Find Your Film 169: Nandor Fodor and the Talking Mongoose, Adam Sigal, Dead Man’s Hand, Brian Skiba


Two directors are on tap for the latest Find Your Film episode. Brian Skiba directed the Western Dead Man’s Hand and Adam Sigal wrote and helmed Nandor Fodor and the Talking Mongoose. I enjoyed both films’ unpredictable narrative choices. Would love to hear your thoughts on the movies and check out the interviews for a closer look!

Inspired by true events, Nandor Fodor and the Talking Mongoose centers on a parapsychologist (Simon Pegg) who journeys to the Isle of Man with his assistant (Minnie Driver). Bent on uncovering what he believes is a sham (the alleged mongoose’s name is Jef), Nandor’s belief system is impacted by this investigation.

“I never kind of set out to make simple films,” said Adam Sigal, who previously directed the 2002 feature Chariot. “I’ve taken a longer, harder road in my career, for sure. I’m just not interested in superficial storytelling – it’s just never been my thing.”

During the talk, Sigal talks about how Raising Arizona influenced his life and how he manages to write screenplays at a pretty impressive clip. Nandor Fodor and the Talking Mongoose is now available on Digital.

**Interview with Adam Sigal starts at 12:28:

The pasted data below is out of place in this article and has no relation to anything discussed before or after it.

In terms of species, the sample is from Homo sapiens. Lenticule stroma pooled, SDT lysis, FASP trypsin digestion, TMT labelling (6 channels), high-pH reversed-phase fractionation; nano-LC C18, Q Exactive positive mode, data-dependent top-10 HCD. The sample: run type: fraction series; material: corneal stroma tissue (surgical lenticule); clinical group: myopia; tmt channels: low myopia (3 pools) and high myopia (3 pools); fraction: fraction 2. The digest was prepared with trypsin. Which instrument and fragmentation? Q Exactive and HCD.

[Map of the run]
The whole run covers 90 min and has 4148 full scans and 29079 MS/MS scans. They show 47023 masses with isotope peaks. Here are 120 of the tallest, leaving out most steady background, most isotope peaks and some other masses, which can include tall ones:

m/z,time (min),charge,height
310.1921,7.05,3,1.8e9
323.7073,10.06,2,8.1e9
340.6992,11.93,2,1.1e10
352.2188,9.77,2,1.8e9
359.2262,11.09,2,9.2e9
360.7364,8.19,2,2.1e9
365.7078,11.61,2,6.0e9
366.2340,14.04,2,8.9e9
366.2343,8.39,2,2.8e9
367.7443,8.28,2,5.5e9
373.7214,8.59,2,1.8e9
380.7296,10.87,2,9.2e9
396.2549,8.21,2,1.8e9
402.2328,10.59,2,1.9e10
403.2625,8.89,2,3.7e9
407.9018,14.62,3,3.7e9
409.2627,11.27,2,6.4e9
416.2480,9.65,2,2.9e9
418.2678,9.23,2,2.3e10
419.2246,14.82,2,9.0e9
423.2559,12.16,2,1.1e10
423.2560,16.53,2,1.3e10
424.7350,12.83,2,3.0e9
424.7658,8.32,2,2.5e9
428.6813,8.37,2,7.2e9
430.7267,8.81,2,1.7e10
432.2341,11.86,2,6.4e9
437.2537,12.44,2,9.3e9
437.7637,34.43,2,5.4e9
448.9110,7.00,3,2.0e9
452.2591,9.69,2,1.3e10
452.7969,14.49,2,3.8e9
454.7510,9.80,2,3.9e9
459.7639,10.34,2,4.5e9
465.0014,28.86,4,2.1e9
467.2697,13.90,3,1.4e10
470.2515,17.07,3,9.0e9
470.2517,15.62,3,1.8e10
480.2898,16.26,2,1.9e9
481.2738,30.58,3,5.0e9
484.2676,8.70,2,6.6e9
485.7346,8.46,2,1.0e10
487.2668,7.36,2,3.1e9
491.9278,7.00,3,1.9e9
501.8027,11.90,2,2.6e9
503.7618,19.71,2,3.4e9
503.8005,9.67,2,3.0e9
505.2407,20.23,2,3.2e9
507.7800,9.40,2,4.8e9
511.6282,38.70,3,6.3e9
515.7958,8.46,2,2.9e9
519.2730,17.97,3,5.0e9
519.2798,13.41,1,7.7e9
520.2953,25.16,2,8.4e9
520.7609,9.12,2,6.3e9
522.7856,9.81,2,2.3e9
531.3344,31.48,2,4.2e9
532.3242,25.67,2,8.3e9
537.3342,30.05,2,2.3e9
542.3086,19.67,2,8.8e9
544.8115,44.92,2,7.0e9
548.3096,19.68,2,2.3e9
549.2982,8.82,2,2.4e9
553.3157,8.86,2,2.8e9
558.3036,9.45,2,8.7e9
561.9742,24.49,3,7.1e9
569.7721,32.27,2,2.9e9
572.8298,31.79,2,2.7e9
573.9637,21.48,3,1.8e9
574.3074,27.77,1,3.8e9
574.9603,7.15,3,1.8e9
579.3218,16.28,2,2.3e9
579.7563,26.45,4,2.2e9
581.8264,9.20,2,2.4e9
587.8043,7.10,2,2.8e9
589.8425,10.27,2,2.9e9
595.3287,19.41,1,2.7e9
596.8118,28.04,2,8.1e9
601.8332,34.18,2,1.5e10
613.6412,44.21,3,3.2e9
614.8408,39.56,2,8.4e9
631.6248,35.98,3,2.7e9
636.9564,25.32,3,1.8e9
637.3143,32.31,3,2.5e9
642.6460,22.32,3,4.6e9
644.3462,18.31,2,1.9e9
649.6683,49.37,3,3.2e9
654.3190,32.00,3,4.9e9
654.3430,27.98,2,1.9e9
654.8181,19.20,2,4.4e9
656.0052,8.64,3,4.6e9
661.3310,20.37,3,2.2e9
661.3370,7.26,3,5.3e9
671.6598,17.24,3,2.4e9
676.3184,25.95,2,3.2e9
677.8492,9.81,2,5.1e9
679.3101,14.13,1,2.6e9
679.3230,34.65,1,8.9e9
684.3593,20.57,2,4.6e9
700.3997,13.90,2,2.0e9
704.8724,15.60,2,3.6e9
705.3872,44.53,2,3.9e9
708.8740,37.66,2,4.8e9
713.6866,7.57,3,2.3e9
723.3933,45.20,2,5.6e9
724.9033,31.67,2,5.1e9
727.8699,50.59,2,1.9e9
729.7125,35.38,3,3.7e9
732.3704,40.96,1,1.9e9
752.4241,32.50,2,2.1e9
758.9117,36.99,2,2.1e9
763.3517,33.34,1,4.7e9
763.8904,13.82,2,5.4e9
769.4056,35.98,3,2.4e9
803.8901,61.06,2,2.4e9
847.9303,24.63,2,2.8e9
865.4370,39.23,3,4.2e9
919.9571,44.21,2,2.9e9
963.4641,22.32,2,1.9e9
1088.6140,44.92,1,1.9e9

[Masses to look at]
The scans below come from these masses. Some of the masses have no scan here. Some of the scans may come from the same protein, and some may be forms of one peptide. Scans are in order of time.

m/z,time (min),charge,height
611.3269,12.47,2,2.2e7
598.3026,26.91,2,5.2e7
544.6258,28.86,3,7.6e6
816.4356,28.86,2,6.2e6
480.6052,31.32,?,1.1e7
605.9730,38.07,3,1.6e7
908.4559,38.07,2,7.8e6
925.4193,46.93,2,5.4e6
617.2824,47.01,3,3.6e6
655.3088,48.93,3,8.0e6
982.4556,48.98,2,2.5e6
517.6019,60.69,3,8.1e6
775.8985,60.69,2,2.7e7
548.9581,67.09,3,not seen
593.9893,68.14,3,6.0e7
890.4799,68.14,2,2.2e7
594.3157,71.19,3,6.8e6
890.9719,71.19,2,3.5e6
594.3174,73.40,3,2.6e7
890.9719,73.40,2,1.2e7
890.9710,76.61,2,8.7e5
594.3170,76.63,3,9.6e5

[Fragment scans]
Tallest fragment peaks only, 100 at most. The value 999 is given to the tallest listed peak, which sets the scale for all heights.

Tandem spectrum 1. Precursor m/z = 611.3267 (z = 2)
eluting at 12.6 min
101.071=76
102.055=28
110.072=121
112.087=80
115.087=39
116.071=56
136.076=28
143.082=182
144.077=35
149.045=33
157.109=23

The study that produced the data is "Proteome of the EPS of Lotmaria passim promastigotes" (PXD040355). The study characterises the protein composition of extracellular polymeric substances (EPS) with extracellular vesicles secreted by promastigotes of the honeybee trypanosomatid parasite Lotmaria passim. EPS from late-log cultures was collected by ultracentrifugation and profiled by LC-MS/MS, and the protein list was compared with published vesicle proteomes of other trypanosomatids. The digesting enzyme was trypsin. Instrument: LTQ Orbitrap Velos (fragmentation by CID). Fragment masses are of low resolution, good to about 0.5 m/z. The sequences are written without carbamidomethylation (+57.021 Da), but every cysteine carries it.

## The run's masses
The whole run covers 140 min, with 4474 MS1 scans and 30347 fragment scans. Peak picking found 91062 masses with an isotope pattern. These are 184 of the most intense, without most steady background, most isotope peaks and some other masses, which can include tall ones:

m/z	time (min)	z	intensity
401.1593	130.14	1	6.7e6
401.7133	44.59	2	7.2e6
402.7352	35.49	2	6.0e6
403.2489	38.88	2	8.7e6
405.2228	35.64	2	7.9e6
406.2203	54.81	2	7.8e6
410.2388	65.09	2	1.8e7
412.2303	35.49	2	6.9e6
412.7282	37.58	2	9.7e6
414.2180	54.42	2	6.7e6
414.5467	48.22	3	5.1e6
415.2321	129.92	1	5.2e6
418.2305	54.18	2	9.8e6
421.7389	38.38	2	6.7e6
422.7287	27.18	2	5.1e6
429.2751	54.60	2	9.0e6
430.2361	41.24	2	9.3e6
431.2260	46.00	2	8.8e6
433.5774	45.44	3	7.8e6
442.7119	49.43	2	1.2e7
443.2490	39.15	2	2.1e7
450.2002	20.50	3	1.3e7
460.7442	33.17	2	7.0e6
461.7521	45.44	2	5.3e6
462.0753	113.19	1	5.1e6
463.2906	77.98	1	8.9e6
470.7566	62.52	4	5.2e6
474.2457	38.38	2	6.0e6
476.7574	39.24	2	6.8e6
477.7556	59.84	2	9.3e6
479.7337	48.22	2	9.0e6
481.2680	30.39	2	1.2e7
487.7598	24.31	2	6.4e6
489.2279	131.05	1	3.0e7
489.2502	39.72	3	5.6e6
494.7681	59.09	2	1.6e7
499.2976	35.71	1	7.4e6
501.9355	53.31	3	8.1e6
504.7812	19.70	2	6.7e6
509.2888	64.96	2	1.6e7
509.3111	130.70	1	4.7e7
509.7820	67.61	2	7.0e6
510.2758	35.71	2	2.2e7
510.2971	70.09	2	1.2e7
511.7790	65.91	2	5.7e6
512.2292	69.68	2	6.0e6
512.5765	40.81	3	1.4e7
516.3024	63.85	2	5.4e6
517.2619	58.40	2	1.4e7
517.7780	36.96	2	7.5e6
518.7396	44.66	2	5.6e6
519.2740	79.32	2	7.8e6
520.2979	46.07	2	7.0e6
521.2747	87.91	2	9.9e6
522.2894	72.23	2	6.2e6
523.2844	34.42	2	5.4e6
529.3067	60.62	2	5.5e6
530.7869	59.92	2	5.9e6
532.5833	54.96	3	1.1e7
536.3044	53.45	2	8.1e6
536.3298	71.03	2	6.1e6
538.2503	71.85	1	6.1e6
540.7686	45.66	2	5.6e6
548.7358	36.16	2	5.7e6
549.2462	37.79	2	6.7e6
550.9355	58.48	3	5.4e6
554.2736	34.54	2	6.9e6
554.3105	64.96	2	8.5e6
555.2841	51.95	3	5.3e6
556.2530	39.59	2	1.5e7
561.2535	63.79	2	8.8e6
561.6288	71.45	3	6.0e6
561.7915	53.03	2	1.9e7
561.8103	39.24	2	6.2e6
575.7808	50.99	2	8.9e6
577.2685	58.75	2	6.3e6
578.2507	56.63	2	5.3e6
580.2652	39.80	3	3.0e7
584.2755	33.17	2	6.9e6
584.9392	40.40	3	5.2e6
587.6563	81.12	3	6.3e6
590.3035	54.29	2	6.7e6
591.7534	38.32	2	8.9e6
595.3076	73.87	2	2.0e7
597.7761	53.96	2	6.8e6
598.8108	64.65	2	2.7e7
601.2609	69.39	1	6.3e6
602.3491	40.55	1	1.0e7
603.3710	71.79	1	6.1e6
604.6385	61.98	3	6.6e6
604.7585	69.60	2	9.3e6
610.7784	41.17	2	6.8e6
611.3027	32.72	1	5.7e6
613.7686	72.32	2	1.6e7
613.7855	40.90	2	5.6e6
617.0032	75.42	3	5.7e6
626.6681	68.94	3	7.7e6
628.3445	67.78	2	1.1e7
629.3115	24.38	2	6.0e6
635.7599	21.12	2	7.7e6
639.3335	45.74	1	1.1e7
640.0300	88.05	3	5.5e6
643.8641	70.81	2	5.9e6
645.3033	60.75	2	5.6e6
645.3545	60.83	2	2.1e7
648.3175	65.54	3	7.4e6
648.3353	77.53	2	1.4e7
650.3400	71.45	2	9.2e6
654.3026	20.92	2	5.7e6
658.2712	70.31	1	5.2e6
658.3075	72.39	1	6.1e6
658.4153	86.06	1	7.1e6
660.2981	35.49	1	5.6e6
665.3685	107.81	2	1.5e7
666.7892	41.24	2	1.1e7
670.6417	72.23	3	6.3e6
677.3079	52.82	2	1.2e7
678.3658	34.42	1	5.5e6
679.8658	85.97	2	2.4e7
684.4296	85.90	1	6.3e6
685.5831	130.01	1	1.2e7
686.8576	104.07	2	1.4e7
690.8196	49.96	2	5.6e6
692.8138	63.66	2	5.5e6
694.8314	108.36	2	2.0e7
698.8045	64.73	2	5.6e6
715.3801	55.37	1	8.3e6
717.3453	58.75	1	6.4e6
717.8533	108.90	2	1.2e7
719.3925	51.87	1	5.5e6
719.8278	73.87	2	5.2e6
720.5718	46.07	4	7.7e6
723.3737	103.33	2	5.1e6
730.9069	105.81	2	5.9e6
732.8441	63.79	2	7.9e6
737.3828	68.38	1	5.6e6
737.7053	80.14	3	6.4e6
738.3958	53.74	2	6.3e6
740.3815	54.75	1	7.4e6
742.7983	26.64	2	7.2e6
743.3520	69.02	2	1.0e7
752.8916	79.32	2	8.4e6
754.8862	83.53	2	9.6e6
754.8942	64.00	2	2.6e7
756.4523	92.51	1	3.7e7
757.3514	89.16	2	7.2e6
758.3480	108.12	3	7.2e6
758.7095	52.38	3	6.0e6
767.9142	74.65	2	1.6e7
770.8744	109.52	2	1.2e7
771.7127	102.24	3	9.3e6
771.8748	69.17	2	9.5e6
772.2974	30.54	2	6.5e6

Dead Man’s Hand centers on Reno (Jack Kilmer), a gunsliner who is headed out West to settle down with his wife (Camille Collard). When Reno kills the brother of a corrupt mayor (Stephen Dorff), he and his lover’s chances for survival are not very good. Cole Hauser co-stars as the U.S. Marshal who tries to help matters, but ultimately violence will be doled out.

Casting Jack Kilmer as the progtagonist was not an obvious choice, but it was a creative gamble that worked.”We ended up with this quirky, fun kind of lead that had a lot of heart and passion,” said Brian Skiba. “Who was just not willing to give up. He’s going to fight to the death for his wife and his future.”

Skiba talks about why editing, for him, is the most integral aspect of cinematic storytelling and he also discusses why he loves John Carpenter’s Big Trouble in Little China. Interview with Skiba starts at 31:27.

Dead Man’s Hand is now available on DVD, Blu-ray, and Digital.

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Listen to Episode 169 of Find Your Film on Buzzsprout: